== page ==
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Music, The Internet, Business Models, and Freedom

Everything old is new again. Lawsuits regarding music use, confusion over how to make money in the digital age, content and distribution revenue models, all of these issues seem never to go away. They are the chicken or the egg questions for creation and its relationship to making money from creation. Nonetheless, some nuances change as the details change. So let’s being with lawsuits to enforce alleged rights.

The RIAA says it will cease using lawsuits and courts to protect its copyright interests (unless an alleged file sharer is a major user as in 5,000 to 6,000 songs per month). Yeah. The RIAA decides that coordinating with ISPs to monitor individual usage and then have the ISP alert users about questionable usage and possibly cut off a user who fails to respond. (CNET has a copy of the form letter here). BOO! (One problem among many: Imagine a world where one is cut off and tries to get a new provider. That provider asks whether one was cut off, one is denied access and so on).

In other news, Warner Music has pulled out of licensing its music to You Tube. Warner Music seems not to be making money (or enough in its view) whereas Universal Music claims their YouTube deal has generated “tens of millions” of dollars for the company. Universal stands to make close to $100 million from streaming music and video this year and YouTube accounts for a large piece of that income. The problem seems to be that YouTube pays the companies for the content but YouTube is not seeing revenue from that content. So with almost 100 million users a month, YouTube is a great way to reach people. But wait a moment, the music channels are a huge part of YouTube’s content success (just not monetary success):

Universal’s YouTube channel is overwhelmingly the largest on the video site. The record label is the all-time most viewed channel, with nearly 3 billion views. Second-place Sony BMG, the second largest recording company, trails by more than 2 billion views with 485 million total views.
Of the top 10 channels on YouTube, 7 are music related. They include channels from Warner Bros. Records, Soulja Boy, and Disney’s Hollywood Records.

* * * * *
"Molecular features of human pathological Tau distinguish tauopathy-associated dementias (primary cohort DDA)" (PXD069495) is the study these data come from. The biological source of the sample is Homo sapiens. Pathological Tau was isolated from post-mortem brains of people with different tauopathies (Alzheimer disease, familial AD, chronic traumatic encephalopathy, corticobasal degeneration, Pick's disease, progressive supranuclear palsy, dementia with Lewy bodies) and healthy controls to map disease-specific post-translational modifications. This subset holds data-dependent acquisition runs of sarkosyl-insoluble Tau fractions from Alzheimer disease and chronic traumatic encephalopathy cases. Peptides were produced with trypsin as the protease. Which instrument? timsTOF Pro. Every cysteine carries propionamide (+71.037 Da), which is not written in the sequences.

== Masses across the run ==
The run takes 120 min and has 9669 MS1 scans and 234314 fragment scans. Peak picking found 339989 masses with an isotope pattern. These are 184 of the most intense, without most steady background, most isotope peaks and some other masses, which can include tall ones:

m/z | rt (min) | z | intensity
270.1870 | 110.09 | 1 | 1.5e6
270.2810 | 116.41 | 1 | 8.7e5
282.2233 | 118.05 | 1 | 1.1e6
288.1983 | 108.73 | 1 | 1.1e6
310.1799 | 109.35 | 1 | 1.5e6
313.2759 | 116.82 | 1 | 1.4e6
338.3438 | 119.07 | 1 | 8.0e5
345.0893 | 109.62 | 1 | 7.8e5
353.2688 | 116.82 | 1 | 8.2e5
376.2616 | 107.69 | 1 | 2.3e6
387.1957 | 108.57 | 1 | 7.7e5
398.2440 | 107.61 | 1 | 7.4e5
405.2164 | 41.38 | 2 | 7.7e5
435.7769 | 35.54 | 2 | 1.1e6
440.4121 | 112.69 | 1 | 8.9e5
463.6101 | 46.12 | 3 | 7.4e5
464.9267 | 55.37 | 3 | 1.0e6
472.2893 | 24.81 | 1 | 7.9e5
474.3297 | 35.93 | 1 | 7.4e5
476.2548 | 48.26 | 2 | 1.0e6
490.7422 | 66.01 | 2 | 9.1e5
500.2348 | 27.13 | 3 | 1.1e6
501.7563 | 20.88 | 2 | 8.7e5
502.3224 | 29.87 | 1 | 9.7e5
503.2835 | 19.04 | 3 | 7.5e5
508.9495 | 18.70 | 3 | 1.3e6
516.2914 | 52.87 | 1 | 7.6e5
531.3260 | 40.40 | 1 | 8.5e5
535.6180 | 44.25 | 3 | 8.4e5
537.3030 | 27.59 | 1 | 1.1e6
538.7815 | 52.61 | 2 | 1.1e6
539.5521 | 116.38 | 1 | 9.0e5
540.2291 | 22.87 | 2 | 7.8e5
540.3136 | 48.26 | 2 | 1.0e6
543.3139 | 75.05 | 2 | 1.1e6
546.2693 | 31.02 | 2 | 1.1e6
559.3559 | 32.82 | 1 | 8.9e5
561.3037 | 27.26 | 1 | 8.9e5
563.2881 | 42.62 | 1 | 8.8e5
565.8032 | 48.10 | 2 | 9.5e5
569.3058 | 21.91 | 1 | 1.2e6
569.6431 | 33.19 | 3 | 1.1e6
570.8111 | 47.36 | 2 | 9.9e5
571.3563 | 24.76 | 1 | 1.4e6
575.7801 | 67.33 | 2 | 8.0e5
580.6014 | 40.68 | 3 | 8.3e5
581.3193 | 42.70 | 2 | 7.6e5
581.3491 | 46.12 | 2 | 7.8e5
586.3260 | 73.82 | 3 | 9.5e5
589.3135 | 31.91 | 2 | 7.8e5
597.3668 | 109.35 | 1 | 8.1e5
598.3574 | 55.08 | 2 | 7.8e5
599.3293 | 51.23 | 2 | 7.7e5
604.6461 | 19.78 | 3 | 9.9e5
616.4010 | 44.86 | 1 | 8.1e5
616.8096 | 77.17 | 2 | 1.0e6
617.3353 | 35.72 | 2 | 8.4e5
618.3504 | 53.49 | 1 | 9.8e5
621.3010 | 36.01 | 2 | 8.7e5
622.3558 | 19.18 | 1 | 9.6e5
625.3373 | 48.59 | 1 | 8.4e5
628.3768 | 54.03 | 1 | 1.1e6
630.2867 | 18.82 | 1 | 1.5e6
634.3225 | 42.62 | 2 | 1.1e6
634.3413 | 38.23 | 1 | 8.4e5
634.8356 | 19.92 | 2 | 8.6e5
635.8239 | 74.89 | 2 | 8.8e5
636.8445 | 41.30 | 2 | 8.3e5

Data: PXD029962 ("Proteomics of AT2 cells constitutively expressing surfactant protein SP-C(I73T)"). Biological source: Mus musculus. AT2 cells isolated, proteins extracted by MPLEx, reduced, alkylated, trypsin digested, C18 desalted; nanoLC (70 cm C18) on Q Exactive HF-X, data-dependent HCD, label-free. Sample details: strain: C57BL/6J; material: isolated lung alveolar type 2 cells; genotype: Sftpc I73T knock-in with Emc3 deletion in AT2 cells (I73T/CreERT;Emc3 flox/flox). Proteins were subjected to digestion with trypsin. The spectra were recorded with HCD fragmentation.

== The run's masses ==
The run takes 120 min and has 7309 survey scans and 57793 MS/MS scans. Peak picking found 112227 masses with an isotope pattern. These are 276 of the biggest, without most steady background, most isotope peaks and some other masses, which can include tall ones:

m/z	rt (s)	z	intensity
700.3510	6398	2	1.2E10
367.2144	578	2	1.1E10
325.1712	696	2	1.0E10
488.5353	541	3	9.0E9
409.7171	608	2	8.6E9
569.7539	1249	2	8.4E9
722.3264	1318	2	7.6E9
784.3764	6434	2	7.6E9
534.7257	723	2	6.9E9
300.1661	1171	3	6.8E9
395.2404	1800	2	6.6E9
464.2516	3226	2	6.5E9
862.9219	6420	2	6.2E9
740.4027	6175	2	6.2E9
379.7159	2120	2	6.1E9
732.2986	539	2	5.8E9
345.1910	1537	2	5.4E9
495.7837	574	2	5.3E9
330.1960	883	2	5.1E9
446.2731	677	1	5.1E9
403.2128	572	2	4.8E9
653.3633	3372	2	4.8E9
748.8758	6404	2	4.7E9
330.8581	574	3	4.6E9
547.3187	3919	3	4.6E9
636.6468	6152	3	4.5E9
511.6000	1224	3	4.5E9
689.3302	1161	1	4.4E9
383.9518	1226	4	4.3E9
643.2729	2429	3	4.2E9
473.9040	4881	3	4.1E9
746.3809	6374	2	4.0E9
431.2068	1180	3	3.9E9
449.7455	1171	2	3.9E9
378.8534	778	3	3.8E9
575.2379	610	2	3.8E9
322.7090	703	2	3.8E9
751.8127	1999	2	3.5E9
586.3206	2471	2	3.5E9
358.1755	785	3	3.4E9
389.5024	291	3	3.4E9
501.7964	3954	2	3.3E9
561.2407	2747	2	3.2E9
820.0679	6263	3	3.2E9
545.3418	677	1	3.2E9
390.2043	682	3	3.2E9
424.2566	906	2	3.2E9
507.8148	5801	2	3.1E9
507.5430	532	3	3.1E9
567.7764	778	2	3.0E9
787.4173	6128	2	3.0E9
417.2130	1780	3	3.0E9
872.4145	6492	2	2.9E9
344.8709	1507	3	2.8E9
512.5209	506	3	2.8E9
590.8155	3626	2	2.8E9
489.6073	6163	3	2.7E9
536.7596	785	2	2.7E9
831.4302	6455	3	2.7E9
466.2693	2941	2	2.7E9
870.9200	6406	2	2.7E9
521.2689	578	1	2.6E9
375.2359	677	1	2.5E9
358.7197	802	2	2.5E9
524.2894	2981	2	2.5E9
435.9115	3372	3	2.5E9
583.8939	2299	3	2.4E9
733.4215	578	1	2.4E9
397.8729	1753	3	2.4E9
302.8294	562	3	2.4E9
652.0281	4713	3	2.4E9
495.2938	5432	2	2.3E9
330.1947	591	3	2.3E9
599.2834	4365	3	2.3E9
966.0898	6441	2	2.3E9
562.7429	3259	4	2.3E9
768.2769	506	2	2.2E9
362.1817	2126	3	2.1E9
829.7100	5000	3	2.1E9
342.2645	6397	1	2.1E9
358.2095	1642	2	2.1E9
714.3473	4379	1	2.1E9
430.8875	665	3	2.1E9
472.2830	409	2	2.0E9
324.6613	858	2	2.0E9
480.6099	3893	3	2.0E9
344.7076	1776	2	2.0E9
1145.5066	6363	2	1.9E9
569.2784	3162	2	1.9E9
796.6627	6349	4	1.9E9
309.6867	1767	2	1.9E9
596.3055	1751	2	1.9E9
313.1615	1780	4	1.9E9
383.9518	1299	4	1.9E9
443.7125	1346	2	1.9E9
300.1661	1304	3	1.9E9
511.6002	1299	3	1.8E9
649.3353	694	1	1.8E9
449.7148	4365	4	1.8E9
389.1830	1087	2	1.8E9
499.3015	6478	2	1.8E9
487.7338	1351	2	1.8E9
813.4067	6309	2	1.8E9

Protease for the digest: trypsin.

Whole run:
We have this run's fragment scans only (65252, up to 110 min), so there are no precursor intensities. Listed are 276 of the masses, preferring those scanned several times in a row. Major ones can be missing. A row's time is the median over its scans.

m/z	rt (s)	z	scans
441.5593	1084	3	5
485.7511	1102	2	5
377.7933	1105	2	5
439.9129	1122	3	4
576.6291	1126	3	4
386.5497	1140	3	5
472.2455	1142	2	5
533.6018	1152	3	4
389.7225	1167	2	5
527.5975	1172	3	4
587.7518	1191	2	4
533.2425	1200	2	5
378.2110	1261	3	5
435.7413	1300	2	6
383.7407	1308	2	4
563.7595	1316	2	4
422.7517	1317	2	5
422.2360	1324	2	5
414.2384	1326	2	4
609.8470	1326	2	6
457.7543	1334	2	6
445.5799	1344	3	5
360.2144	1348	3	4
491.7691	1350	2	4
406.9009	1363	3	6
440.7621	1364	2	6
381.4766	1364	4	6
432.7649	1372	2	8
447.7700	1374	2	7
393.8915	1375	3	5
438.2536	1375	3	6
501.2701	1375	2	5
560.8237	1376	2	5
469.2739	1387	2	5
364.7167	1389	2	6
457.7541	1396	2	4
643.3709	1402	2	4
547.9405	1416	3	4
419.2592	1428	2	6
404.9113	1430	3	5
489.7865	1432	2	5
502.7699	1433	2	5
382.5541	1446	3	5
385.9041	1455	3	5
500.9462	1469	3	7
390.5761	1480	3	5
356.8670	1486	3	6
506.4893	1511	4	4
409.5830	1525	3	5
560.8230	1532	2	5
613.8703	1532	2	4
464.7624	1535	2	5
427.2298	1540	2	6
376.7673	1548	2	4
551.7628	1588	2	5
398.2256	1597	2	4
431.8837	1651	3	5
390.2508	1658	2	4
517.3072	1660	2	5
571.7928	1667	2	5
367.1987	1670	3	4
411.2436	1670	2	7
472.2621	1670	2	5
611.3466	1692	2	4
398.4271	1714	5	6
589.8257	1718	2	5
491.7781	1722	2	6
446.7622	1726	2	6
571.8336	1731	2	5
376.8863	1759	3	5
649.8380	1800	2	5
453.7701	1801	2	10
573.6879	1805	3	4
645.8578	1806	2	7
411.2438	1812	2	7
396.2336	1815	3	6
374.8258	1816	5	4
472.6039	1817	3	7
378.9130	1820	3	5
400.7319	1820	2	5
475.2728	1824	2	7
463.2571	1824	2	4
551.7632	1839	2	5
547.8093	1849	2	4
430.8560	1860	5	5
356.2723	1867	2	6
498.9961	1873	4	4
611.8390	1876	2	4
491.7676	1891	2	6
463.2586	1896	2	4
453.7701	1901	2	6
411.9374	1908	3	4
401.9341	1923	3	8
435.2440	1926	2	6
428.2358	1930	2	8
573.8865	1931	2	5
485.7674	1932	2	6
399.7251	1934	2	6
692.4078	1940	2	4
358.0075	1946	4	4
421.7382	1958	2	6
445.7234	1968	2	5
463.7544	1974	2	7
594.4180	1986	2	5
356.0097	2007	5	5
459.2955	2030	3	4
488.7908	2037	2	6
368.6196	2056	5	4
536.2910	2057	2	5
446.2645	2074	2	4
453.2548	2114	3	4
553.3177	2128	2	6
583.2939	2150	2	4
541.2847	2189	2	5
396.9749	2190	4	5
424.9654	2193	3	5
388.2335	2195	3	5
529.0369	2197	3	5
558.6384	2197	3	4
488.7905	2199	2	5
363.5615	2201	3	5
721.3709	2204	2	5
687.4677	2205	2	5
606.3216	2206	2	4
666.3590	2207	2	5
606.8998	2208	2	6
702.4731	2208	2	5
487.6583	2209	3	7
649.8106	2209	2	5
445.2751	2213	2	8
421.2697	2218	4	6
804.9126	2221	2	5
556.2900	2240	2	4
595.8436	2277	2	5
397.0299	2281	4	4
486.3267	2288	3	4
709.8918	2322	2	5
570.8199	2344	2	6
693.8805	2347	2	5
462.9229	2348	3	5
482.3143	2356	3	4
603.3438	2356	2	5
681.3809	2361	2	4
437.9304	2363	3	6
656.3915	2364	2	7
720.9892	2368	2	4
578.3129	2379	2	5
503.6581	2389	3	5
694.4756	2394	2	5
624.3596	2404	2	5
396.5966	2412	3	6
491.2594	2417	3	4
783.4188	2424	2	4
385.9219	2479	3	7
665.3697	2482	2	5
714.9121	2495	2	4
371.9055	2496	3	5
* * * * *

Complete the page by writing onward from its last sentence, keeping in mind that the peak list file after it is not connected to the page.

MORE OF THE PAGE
So the old model of using music videos to market music has changed to using the videos as the product.

Speaking of changing models, Andy Samberg and/or his business team is quite shrewd. NBC has pulled content from YouTube and tried to force people to or to see what it thinks are the best clips and shows. That means that usually a Saturday Night Live clip featuring Samberg would not and could not appear on YouTube (or at least for very long). But Samberg’s video clip, Jizz in My Pants, is on YouTube and had more than 9.5 million views already (video below). According to CNET Samberg and his production company own the rights to the clip and have a music deal with Universal Music Group. So Samberg chose YouTube as better way to reach people than or Good call. Here’s the best part: NBC is a Universal company. [Correction: Peter Kafka points out “NBC Universal and Universal Music Group are not related companies. UMG’s parent company Vivendi owns a minority stake in NBCU (which is owned by GE). But they’re not related in any other way.” in the comments but I thought that info should be here too. Thanks, Peter] Nonetheless, the two may want to share some notes see if they can learn from each other. Yes, the revenue sharing issues must be sorted but NBC (whose move to Leno five nights a week has twisted my stomach in ways I wish on no one and demonstrate desperation/an admission that they are unable to make profitable television anymore but that is a discussion for another time)… Oh yes NBC should realize that having everything on its sites and choosing those clips is not so intelligent. At least allow people to upload what they want. (last I looked that was not possible) Users will do the work and lend Web credibility to the choices. Worst case NBC has to say no because it needs to clean up some licensing issue. That is better than the clueless model they pursue now.

Here’s the video:

2 thoughts on “Music, The Internet, Business Models, and Freedom”

  1. NBC Universal and Universal Music Group are not related companies. UMG’s parent company Vivendi owns a minority stake in NBCU (which is owned by GE). But they’re not related in any other way.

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